Shelters in Mississauga and Brampton over 200% capacity, help needed to house refugees


Published September 15, 2023 at 3:53 pm

The Region of Peel, which is comprised of Mississauga, Brampton and Caledon, says it needs help to house refugee claimants at a time when the region’s shelter system is running at 260 per cent capacity and refugees make up close to 60 per cent of the shelter population.

According to the region, Peel–much like the rest of Canada–has seen a significant increase in asylum seekers who require emergency shelter. The region has moved to provide temporary accommodations to people in need but says this has put “further financial and operational strain on Peel’s emergency shelter system.”

The region says that while it’s not unusual for refugees to spend some time in the shelter system while working to find permanent homes, asylum seekers usually account for just 5 per cent of Peel’s shelter population. As of now, they account for 58 per cent. 

As of Sept. 14, 701 asylum claimants live in Peel’s emergency shelters, costing the region about $2.5 million monthly and approximately $15 million for 2023.

At a recent meeting, Peel council asked staff to push for funding from higher levels of government to help the region cope with the crisis. 

“I applaud Peel Region’s staff and our community partners who have swiftly and effectively responded to an unprecedented crisis,” Sean Baird, commissioner of human services, said in a statement.

“Unfortunately, our current response is not sustainable, and we must propose an achievable alternative with appropriate funding from our government partners in the best interest of asylum claimants and Peel residents needing housing support.”

Peel isn’t the only region struggling to house asylum seekers.

Toronto Mayor Olivia Chow says refugee claimants could account for half of the city’s homeless shelter population by the end of the year, a situation she calls “desperate.”

Earlier this month, Chow said the refugee shelter crisis is only getting more urgent because the city doesn’t have the financial tools to support claimants, with the city’s combined operating and capital budget pressures expected to balloon to $46.5 billion over the next decade. 

A staff report says the number of refugee claimants has “dramatically” increased to 3,300 people and could climb by year’s end to as many as 4,500, half the city’s shelter capacity. 

Hamilton Mayor Andrea Horwath has also pleaded with the federal government for help to support the influx of refugees.

In Horwath’s initial letter on July 25, she asked the feds for $9.095 million in immediate funding for the City of Hamilton, among other requests, to help cope with the “alarming rise” in refugees and asylum seekers within the shelter system, stressing how the City’s emergency response systems could collapse.

Leaders in Niagara Falls and St. Catharines have also said it’s been difficult to house asylum seekers in their cities, with Niagara Falls Mayor Jim Diodati first sounding the alarm about the ballooning crisis in the tourist town in 2022.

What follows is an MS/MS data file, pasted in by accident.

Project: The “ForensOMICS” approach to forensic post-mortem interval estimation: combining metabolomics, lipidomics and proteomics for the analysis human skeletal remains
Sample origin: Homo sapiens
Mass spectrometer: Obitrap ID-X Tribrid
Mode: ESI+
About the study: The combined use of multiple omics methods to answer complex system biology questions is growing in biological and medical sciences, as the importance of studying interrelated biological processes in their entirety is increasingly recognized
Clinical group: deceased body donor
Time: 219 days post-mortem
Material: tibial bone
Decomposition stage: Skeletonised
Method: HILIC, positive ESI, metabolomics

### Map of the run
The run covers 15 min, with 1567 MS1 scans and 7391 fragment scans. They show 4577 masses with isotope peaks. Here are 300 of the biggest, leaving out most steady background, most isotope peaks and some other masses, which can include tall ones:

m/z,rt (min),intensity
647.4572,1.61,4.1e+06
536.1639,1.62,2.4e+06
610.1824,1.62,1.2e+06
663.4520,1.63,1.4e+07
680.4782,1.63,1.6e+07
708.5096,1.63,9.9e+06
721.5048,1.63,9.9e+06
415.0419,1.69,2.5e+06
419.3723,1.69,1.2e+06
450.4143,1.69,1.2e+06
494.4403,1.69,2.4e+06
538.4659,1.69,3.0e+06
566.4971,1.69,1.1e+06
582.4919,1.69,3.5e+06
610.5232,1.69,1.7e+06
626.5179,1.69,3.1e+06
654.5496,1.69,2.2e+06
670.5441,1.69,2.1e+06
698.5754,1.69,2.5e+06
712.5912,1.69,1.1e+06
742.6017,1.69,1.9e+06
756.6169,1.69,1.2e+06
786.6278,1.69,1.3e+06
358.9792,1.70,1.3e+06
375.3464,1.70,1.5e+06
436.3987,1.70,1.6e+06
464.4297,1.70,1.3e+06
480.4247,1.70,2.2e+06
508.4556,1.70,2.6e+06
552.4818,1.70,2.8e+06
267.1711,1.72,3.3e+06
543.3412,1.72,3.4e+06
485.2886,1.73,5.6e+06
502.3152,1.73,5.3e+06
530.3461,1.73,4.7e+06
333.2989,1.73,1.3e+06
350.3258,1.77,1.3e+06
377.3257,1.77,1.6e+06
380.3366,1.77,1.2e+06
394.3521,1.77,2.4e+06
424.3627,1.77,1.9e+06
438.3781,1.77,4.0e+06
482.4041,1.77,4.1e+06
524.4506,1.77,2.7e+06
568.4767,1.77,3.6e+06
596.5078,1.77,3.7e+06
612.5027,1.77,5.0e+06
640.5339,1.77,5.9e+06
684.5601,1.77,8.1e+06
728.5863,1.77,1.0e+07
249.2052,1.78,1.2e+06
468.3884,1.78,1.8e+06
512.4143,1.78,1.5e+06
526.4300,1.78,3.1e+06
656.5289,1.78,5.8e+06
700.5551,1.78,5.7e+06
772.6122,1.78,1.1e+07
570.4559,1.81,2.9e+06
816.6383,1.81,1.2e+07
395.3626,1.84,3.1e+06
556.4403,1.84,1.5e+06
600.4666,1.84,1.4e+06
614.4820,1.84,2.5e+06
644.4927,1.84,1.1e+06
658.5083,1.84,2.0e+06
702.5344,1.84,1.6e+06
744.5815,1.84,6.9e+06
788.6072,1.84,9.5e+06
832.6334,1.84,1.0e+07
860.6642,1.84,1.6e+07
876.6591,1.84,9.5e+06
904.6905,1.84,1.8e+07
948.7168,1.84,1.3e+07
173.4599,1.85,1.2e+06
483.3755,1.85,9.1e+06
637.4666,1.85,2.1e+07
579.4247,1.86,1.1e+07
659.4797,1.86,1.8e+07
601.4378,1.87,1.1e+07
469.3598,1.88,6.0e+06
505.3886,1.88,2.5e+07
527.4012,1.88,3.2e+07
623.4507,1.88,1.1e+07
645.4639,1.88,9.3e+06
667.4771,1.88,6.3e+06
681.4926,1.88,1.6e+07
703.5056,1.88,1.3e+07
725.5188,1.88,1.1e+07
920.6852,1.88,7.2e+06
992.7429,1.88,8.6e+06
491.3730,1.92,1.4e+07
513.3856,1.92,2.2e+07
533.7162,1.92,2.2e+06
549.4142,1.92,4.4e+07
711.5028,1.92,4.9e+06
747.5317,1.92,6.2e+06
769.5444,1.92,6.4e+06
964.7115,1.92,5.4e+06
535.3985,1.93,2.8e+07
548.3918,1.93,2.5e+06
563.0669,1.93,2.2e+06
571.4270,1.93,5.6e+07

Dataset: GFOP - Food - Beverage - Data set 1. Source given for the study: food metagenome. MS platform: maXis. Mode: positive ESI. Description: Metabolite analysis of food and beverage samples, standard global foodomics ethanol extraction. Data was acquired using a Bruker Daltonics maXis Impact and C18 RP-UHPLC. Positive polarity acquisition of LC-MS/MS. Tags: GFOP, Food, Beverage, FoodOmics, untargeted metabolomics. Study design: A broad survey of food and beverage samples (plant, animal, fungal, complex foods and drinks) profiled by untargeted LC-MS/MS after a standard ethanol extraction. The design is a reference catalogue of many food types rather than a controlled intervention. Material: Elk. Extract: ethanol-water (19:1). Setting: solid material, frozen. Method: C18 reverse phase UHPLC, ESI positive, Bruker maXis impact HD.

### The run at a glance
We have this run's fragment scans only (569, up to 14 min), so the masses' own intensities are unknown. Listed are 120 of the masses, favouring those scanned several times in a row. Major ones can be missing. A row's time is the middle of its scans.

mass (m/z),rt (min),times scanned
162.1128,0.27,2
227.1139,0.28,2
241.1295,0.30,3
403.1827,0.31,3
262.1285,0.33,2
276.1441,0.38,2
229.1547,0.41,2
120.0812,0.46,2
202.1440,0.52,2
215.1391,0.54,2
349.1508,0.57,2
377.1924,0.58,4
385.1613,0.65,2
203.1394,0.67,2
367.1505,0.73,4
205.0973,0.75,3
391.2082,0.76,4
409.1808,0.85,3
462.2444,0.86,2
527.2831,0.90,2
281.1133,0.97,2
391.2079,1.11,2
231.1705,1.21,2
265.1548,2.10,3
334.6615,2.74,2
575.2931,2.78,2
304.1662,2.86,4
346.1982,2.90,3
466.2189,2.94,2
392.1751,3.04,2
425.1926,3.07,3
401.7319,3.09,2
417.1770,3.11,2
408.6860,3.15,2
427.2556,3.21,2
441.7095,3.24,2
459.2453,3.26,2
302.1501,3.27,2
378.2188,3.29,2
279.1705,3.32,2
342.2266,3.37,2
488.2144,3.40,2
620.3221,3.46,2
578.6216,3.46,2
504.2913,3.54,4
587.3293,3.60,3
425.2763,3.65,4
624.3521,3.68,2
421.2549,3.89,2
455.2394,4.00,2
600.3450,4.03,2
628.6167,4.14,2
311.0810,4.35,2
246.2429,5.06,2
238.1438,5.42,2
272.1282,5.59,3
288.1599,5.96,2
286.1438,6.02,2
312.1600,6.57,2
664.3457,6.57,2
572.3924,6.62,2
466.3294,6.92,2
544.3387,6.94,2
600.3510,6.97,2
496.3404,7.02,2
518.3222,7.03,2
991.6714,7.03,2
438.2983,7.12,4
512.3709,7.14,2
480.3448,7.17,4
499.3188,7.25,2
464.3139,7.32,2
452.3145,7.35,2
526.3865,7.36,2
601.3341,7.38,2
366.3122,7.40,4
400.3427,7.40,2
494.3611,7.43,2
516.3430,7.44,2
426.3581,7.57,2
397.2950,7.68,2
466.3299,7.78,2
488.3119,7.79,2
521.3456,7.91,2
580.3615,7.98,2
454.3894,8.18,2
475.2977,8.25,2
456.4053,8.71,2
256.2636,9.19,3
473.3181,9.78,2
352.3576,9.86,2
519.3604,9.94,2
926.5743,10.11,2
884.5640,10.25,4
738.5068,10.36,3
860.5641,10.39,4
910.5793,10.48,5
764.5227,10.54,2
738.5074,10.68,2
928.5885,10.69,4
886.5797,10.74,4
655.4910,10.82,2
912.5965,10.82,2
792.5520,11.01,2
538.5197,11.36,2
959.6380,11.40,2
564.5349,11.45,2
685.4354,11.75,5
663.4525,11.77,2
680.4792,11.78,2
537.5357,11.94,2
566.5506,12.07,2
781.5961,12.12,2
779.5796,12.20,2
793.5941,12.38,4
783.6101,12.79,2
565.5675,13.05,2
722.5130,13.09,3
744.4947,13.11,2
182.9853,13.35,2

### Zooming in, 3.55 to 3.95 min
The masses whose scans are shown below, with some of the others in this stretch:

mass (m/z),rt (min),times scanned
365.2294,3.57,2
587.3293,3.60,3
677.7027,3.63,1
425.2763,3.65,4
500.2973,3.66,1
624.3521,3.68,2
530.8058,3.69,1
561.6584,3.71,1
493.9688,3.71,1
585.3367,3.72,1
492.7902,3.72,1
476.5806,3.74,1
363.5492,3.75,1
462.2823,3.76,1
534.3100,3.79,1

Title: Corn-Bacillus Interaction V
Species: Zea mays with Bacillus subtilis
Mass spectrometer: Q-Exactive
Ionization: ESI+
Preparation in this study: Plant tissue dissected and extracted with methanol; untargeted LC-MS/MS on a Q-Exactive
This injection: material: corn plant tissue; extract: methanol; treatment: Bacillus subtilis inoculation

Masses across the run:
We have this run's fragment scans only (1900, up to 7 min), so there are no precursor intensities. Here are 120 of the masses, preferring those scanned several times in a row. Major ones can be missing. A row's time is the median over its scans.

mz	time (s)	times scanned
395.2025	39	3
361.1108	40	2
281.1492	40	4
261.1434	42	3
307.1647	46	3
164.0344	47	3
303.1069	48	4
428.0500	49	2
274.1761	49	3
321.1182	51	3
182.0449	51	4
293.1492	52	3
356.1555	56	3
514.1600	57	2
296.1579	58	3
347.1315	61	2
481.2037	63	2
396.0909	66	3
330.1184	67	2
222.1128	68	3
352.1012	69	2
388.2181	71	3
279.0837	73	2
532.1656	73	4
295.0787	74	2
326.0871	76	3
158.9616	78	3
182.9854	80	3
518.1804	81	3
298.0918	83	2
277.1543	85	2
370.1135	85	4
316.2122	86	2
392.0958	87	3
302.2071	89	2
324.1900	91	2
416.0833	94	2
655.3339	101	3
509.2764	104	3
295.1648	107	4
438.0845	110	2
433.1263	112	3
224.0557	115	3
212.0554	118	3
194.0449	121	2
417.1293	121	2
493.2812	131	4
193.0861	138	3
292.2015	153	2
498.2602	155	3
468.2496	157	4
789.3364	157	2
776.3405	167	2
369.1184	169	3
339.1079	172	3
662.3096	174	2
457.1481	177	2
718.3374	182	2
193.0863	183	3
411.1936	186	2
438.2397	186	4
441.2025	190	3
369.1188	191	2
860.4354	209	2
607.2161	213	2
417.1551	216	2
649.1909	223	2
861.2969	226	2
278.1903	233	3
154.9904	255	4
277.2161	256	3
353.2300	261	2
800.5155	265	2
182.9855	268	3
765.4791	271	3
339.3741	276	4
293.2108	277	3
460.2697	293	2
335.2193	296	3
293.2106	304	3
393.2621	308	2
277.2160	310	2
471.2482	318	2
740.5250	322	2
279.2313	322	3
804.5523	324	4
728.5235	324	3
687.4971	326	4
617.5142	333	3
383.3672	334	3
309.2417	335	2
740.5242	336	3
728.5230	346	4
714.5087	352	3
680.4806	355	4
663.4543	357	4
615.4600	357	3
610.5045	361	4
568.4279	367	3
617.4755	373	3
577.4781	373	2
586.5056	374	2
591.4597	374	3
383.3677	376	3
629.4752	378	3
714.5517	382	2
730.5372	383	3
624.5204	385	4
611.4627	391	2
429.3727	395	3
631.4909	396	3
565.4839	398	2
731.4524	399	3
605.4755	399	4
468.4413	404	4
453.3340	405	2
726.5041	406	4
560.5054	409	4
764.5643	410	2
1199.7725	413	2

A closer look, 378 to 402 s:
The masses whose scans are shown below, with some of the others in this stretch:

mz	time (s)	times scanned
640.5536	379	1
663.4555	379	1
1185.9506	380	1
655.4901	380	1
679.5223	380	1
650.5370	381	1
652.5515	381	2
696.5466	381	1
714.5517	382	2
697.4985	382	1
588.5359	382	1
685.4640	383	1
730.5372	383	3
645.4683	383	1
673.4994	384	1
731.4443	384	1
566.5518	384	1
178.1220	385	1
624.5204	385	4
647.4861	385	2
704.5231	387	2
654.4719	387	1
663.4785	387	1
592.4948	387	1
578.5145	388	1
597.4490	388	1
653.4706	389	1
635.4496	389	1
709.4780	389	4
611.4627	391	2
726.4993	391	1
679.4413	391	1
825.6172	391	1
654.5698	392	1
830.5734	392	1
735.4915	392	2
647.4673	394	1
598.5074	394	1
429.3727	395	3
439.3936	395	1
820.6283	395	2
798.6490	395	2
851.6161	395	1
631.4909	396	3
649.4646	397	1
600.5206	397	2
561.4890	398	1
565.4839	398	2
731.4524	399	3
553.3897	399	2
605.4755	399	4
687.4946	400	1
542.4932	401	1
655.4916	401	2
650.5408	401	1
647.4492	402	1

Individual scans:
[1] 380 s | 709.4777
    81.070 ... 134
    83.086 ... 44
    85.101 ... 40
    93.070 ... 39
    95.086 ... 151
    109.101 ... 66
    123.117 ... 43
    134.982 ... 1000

Earlier this year, a group representing Ontario’s 29 largest cities said Ottawa has to step up its support for asylum seekers because local municipalities can “no longer keep up with the demand.”

“The Canadian government is failing to fully fund the municipal front line that Canada relies on to welcome and settle newcomers,” read a statement from Ontario’s Big City Mayors, citing the recent influx of refugees fleeing conflict in their home countries that has “dramatically increased pressure” on a system that is already over capacity. 

“Municipalities can no longer keep up.”

In July 2023, the federal government announced $212 million of additional funding through their Interim Housing Assistance Program (IHAP) for the 2023-2024 fiscal year, of which Toronto was allocated $97 million. 

According to the government’s website, IHAP is a grant providing financial support to provinces and municipal governments “to address extraordinary interim housing pressures resulting from increased volumes of asylum claimants entering Canada.”

The region says Immigration, Refugees and Citizenship Canada (IRCC) asked all other municipalities, including Peel, to submit a request for funding, with no guaranteed allocation amount.

Peel says it told IRCC it would be seeking funding in July, which it says will help but not entirely alleviate the crisis. 

“We must be nimble in the face of global issues that impact our service delivery. We continue to rely on the expertise and dedication of our staff and community partners to help residents get and keep affordable housing,” Nando Iannicca, regional chair, said in a statement. 

“This collaborative spirit will also help us design a sustainable response to a growing number of asylum claimants needing emergency shelter in Peel, a response we can implement with appropriate levels of sustainable funding from the federal and provincial governments.”

In a letter to Iannicca, Caledon Mayor Annette Groves said the funding shortfall is another example of Peel not getting its “fair share” from higher levels of government. In her letter, she said it’s her understanding that Peel has taken in the largest number of refugees per capita but has yet to receive any federal funding at all. 

“I would like to add my voice to yours, Mayor [Patrick] Brown, and Mayor [Bonnie] Crombie, in advocating the federal government for urgent funding to support the region’s efforts and work in managing this crisis and in coordinating the settlement of these refugees,” she wrote. 

With files from The Canadian Press, Christl Dabu, Don Redmond and Glenn Hendry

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